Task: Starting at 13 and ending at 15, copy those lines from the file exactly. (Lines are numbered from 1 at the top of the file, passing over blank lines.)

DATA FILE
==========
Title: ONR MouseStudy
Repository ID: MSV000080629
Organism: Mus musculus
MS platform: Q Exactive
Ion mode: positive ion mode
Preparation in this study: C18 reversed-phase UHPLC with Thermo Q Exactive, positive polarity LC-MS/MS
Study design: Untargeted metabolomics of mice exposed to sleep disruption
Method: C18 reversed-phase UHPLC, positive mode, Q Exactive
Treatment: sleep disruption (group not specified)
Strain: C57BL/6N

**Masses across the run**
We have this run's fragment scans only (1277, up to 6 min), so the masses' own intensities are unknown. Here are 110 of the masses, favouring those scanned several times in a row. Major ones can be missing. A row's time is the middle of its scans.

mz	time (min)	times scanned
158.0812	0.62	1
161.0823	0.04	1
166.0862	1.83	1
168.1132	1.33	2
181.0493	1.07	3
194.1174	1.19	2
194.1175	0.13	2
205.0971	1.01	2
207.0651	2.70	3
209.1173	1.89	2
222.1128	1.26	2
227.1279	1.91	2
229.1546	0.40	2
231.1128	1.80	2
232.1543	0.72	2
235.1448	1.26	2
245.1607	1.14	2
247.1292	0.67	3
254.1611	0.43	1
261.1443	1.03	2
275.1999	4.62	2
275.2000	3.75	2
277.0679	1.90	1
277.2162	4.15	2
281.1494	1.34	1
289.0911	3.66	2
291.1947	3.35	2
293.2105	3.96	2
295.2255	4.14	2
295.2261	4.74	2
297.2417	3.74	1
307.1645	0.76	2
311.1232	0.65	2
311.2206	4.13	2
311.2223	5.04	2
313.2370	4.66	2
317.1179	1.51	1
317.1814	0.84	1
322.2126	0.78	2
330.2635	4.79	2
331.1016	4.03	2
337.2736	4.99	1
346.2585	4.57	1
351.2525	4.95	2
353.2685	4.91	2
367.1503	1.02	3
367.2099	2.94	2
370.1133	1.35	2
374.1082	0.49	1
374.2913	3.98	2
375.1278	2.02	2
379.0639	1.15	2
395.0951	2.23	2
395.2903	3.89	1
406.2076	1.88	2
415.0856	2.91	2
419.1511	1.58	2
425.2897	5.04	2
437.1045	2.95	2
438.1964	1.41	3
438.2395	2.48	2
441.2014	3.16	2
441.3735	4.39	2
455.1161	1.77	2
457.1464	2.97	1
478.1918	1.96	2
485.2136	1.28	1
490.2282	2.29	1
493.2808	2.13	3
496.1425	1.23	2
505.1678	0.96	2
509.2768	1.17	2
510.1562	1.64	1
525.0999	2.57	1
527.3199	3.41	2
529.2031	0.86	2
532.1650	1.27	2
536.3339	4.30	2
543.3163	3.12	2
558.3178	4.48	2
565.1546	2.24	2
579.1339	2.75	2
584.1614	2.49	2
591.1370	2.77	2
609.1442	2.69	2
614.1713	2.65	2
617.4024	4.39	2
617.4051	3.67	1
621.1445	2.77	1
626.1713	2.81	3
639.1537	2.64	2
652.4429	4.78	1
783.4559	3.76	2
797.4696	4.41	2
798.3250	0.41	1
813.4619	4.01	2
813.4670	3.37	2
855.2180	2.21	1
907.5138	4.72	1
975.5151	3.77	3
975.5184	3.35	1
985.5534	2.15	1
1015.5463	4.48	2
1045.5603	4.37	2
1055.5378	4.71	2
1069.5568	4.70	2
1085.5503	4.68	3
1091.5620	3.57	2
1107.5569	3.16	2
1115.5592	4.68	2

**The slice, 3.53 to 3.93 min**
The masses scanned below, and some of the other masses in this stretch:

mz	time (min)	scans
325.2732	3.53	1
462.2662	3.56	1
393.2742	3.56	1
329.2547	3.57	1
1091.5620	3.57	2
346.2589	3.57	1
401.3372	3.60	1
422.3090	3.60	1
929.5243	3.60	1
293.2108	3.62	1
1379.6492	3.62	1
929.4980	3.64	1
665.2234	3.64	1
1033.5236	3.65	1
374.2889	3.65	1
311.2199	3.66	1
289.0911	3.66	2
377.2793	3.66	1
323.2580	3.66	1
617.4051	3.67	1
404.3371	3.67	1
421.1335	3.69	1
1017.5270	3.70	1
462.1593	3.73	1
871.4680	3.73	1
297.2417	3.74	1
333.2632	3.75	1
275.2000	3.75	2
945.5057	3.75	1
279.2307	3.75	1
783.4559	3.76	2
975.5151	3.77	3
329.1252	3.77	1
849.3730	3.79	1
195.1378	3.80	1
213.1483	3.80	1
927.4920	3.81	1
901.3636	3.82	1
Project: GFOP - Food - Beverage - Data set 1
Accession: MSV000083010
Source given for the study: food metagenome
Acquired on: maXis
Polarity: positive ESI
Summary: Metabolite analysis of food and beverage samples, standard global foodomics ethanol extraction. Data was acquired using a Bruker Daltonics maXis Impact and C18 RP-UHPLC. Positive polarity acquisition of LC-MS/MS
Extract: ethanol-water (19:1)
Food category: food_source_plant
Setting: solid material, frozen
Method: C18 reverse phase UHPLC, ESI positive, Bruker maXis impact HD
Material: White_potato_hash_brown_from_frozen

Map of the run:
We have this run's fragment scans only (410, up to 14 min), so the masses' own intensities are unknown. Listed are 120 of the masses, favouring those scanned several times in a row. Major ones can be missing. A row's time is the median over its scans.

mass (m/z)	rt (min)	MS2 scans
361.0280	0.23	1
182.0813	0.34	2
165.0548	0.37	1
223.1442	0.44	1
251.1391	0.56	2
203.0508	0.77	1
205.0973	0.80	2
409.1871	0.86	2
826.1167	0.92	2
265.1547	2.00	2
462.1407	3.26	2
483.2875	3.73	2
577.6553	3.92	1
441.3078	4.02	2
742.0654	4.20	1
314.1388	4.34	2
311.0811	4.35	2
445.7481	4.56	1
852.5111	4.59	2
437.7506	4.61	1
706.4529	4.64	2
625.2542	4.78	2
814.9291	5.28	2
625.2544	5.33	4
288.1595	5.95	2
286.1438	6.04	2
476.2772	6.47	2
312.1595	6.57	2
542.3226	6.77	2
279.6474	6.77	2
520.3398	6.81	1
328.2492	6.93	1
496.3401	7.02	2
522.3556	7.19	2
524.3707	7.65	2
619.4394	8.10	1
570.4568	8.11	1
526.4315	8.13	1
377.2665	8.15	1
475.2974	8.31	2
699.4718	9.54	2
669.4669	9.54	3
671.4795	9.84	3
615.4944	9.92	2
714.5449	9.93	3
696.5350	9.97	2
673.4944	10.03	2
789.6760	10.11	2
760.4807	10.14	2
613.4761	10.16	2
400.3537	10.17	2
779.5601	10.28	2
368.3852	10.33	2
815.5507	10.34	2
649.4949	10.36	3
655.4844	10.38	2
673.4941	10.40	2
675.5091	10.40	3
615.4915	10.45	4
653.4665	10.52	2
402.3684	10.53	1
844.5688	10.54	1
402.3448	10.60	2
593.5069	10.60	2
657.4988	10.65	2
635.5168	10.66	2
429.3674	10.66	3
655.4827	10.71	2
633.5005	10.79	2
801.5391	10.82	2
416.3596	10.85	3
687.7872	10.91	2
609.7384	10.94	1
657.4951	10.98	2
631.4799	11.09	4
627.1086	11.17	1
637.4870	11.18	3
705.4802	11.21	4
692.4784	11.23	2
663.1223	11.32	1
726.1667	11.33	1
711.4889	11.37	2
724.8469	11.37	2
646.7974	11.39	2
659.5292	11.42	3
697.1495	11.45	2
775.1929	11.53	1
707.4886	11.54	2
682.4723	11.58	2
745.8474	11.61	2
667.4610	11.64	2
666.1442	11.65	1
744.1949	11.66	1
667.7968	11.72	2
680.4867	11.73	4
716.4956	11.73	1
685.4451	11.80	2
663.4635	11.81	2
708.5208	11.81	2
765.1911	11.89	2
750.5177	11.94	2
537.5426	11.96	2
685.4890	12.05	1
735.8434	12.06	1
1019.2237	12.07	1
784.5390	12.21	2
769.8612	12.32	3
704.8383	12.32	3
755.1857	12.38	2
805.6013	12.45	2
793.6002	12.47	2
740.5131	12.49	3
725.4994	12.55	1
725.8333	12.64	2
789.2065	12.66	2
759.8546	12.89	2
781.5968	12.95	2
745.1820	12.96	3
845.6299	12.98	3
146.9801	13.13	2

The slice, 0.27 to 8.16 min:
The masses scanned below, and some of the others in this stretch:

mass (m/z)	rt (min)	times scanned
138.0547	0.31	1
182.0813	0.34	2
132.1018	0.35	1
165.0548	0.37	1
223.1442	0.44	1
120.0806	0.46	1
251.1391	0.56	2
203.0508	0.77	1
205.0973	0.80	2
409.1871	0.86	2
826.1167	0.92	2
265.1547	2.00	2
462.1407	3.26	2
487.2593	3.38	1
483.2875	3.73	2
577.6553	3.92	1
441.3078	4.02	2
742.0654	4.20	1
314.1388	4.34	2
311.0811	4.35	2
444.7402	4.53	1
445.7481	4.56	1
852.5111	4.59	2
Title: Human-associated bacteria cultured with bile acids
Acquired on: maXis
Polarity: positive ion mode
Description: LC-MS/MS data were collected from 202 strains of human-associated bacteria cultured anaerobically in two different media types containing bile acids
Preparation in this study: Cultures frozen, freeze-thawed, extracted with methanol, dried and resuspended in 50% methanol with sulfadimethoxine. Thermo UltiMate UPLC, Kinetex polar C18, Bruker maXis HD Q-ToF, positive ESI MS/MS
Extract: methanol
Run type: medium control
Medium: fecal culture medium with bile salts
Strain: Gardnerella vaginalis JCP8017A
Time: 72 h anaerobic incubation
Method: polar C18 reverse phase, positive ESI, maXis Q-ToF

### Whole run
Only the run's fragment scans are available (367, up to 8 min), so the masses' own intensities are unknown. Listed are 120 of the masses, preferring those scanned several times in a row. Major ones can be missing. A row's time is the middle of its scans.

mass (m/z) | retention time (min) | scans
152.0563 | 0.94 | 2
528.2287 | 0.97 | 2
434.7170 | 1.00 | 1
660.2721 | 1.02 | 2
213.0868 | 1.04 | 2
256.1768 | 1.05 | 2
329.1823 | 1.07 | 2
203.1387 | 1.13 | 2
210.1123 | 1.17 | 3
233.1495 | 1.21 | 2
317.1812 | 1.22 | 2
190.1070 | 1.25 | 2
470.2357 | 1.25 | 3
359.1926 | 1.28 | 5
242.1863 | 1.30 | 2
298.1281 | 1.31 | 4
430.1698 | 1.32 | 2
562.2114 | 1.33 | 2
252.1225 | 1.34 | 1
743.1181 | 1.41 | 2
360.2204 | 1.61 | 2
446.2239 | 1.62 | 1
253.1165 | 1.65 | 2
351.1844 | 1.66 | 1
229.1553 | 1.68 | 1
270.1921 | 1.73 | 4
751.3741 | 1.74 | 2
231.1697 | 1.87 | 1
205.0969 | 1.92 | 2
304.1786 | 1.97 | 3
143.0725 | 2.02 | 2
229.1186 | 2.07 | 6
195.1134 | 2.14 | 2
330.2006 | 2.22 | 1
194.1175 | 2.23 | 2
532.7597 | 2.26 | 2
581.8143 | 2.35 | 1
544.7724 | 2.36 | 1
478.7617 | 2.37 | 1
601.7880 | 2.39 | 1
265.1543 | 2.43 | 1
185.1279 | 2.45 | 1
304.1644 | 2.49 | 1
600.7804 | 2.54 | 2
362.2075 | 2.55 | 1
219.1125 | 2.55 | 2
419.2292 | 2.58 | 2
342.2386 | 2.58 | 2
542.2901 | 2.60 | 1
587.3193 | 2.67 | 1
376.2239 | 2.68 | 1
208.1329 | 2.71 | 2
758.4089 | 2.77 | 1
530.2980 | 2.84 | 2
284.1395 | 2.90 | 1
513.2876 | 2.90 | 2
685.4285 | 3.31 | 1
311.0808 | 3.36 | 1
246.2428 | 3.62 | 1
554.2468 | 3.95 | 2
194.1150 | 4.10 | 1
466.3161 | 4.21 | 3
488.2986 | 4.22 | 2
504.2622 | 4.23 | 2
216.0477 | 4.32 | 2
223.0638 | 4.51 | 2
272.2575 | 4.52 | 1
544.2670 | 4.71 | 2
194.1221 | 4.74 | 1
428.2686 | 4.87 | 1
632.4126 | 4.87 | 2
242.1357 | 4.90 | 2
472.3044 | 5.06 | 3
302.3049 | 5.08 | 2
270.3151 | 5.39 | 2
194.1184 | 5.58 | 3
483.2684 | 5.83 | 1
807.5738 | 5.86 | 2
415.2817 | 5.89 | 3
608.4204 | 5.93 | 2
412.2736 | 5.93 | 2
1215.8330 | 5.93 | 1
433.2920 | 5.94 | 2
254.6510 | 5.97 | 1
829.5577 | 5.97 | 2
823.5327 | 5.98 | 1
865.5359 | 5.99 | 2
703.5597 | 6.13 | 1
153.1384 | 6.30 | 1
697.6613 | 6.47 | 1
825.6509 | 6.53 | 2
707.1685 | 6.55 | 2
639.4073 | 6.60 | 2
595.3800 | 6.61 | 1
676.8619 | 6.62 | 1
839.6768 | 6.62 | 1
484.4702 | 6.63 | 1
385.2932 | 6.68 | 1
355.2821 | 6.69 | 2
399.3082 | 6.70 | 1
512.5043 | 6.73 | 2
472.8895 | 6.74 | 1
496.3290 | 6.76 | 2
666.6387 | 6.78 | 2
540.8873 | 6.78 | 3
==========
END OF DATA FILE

mz	time (min)	times scanned
158.0812	0.62	1
161.0823	0.04	1